Tips for Working with Male Survivors

While advocates are consistently making progress in increasing awareness about sexual violence services in our communities, it is evident that there are still groups of people who have been marginalized by sociological norms and are completely unaware of the resources that are available. This is particularly true for male populations.  We know that one in six men have experienced abusive sexual experiences before age 18 and that 1 in 33 men have been victims of some sort of unwanted sexual assault in their lifetime.  Thus, it’s safe to predict that there are many men within our own communities that are victims and are attempting the healing process alone.  To help address this issue, FCASV has put together some tips on how to improve outreach and services to men. 

Create Male-Specific Services

When it comes to sexual assault, men, unlike women, are rarely taught to live with the fear of their own vulnerability to sexual assault. This can lead to them experiencing a higher degree of pure shock after being assaulted. It’s important for programs to create protocols for providing services that are specific to men.  For example, many of our centers have gender specific names, logos and colors. This can lead some males who visit our agencies to question whether the services available really are for people of all genders.  This questioning may further the perception that men cannot be raped.  One way to address this issue is to take a serious look around our agencies physical space as well as our outreach materials and revise them so that they convey the message that services are available to everyone – including men.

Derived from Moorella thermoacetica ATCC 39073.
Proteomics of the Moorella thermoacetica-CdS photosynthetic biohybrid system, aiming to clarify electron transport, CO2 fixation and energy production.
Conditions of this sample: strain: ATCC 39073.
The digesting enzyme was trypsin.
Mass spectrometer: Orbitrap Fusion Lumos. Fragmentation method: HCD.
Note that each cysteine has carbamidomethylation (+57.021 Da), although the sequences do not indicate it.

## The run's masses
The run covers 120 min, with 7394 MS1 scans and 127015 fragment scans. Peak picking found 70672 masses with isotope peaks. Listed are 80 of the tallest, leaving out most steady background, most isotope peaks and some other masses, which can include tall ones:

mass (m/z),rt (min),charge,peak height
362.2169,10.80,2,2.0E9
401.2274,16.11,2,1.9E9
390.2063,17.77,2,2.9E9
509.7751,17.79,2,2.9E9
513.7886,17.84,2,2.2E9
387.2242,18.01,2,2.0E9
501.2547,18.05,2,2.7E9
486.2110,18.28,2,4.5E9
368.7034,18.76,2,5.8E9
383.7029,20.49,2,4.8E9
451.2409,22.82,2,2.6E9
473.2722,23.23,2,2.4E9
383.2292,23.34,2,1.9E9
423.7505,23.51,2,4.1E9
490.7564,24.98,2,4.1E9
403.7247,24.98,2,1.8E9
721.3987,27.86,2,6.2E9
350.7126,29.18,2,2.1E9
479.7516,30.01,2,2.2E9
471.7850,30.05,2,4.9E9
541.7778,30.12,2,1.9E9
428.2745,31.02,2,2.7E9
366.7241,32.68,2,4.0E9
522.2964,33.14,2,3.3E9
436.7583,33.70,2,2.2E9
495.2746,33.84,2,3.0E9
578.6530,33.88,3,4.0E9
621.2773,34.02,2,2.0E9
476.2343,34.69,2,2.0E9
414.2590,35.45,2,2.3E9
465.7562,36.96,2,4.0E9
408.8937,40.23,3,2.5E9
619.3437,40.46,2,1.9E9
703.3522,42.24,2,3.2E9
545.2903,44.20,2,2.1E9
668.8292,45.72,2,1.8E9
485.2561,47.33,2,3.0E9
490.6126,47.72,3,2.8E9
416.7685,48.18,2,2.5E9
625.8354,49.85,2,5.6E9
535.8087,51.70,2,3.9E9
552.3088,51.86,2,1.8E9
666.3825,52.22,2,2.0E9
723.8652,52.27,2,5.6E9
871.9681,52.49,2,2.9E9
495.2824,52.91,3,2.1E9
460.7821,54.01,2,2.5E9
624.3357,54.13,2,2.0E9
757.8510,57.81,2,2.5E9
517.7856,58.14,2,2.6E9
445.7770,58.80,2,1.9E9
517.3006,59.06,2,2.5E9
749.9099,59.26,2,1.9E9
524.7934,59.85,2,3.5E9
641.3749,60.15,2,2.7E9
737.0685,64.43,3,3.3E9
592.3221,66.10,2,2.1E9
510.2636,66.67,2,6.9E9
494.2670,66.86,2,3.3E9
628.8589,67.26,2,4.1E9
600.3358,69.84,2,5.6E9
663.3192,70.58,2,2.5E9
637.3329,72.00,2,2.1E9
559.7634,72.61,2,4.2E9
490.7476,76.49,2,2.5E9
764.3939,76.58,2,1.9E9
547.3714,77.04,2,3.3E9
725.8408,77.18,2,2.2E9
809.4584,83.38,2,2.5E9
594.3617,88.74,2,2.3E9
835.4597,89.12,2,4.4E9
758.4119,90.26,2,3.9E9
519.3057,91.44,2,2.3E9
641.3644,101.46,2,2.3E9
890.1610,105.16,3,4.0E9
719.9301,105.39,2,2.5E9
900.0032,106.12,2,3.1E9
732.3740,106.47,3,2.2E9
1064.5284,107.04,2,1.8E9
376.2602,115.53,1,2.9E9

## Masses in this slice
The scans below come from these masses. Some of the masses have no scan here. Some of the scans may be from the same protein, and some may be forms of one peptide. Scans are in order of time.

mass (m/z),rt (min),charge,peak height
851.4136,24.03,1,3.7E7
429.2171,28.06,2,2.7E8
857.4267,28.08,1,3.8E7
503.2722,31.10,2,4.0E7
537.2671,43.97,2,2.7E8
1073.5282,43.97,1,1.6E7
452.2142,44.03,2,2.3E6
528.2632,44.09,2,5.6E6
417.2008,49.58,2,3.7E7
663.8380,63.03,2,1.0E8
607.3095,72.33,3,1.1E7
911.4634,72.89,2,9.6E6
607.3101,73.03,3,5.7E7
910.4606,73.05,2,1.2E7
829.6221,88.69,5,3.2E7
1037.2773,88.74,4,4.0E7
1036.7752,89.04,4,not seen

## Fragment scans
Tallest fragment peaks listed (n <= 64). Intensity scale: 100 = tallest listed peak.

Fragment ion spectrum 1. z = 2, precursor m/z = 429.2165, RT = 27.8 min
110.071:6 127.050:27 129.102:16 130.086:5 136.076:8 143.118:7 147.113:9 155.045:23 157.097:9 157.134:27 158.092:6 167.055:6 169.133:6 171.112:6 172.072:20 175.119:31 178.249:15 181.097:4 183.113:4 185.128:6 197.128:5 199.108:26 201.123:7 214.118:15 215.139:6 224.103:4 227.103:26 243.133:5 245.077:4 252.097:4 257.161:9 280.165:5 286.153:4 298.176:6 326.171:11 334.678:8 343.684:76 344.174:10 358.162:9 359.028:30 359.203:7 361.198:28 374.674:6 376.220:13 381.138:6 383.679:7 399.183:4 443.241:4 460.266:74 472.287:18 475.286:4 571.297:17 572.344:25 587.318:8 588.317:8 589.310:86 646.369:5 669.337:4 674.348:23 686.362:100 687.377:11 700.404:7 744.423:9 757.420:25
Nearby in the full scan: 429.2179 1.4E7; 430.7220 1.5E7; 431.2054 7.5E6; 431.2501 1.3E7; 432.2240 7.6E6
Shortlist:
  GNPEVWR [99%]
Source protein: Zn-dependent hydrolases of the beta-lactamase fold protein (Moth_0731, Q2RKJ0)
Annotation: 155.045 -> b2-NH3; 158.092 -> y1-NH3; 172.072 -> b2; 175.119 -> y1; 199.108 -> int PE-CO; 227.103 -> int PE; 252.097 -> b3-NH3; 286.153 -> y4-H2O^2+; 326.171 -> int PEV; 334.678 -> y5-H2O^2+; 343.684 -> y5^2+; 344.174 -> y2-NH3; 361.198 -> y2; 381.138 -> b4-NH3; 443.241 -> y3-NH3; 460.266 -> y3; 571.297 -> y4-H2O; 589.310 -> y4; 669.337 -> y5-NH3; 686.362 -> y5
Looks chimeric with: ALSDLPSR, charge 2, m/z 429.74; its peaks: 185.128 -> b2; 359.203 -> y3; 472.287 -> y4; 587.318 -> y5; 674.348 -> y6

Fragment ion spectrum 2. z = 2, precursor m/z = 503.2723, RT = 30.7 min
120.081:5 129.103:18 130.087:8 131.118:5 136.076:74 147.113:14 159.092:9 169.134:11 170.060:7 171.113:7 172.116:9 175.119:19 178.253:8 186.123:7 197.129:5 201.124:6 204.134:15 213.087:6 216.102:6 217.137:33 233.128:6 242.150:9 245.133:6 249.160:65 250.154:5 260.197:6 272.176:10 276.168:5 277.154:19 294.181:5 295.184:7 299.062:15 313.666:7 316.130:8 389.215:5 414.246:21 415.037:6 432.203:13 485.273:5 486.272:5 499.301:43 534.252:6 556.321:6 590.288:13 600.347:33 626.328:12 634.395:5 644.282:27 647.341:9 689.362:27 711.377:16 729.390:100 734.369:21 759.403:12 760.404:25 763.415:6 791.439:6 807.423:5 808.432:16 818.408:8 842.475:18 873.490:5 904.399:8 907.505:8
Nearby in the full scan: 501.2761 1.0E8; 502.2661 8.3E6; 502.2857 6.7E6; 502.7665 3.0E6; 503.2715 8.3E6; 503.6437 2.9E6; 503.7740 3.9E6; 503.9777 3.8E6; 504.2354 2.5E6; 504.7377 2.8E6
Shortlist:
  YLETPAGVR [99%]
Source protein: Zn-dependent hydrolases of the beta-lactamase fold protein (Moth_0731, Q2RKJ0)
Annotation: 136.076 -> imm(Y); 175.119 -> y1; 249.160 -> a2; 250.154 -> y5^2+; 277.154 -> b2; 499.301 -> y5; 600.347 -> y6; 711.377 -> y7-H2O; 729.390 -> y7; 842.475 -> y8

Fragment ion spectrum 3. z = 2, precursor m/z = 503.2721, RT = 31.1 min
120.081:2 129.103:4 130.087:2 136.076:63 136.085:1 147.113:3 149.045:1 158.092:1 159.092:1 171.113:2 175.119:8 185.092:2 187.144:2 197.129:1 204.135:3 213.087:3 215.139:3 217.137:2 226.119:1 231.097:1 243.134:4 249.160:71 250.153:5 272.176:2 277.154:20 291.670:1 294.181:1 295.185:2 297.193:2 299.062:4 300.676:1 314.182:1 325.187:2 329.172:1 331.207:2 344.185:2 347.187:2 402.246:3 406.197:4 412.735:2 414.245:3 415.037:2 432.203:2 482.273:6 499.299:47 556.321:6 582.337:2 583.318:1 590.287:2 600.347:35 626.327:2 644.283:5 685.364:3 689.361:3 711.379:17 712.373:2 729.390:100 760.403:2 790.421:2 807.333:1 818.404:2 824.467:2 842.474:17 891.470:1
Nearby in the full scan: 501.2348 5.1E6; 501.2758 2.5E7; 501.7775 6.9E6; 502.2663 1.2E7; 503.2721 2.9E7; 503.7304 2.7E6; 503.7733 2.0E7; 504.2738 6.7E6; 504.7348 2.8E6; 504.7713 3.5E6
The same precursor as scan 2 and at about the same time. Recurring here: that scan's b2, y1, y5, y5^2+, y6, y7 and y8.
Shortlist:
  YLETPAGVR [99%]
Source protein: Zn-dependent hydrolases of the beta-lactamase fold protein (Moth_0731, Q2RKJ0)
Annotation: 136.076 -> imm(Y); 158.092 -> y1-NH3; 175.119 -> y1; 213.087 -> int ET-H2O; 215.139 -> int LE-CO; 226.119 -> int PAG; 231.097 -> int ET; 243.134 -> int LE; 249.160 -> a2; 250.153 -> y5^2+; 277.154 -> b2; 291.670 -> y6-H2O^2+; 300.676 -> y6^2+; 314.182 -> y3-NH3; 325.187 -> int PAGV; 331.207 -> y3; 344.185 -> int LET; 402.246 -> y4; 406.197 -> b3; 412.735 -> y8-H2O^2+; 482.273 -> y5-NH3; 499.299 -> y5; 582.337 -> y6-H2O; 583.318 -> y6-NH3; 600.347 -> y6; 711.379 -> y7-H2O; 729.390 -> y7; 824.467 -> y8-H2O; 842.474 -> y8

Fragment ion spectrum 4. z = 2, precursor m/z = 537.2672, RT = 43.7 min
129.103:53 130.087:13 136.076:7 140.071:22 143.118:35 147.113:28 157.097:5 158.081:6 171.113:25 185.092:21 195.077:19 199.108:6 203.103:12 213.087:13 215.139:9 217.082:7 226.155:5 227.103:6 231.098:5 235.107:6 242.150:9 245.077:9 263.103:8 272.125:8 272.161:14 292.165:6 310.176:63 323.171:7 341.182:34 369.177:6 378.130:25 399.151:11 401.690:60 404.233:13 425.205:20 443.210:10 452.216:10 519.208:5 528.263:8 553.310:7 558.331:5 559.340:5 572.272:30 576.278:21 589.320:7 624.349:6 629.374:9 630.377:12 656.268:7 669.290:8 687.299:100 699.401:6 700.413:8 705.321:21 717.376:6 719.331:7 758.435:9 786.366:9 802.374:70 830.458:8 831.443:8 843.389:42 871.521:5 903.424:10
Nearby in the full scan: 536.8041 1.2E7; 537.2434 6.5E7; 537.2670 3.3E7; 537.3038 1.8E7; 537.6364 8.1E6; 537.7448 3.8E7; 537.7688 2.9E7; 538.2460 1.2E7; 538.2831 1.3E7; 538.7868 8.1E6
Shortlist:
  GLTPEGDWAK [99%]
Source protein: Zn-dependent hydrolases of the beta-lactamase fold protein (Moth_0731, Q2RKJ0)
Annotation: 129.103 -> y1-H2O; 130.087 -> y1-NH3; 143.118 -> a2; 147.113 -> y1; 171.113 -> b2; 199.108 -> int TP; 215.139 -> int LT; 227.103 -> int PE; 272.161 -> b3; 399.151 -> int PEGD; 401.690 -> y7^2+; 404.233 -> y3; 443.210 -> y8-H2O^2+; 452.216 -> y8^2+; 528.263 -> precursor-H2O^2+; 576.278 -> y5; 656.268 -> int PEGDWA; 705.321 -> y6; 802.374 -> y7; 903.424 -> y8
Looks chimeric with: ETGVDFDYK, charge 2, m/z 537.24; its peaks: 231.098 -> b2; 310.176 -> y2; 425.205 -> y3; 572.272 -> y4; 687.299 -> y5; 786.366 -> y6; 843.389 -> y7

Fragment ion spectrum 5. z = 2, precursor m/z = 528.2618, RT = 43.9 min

Train Your Hotline Staff

Due to social stigmas and myths regarding male sexual assault, men often experience shame and confusion after their assault.  As a result, many men feel most comfortable with making their first contact for help through hotlines.  Some staff members may assume a male caller is a prank call or may not take the call seriously.  Help prepare your staffs for answering these calls by keeping them up to date with resources and information that are specific to men. Examples of resources include and

Target Men in Your Outreach Services

Take advantage of the many excellent outreach opportunities in your communities to provide specific information to males and females regarding sexual assault.  Suggested places to aim your efforts include college campuses, sporting facilities (such as gyms, stadiums, etc.), substance abuse facilities, shelters and other places where men may congregate.   

For further outreach ideas and general suggestions for working with men, please contact FCASV Program Specialist Jose Carval at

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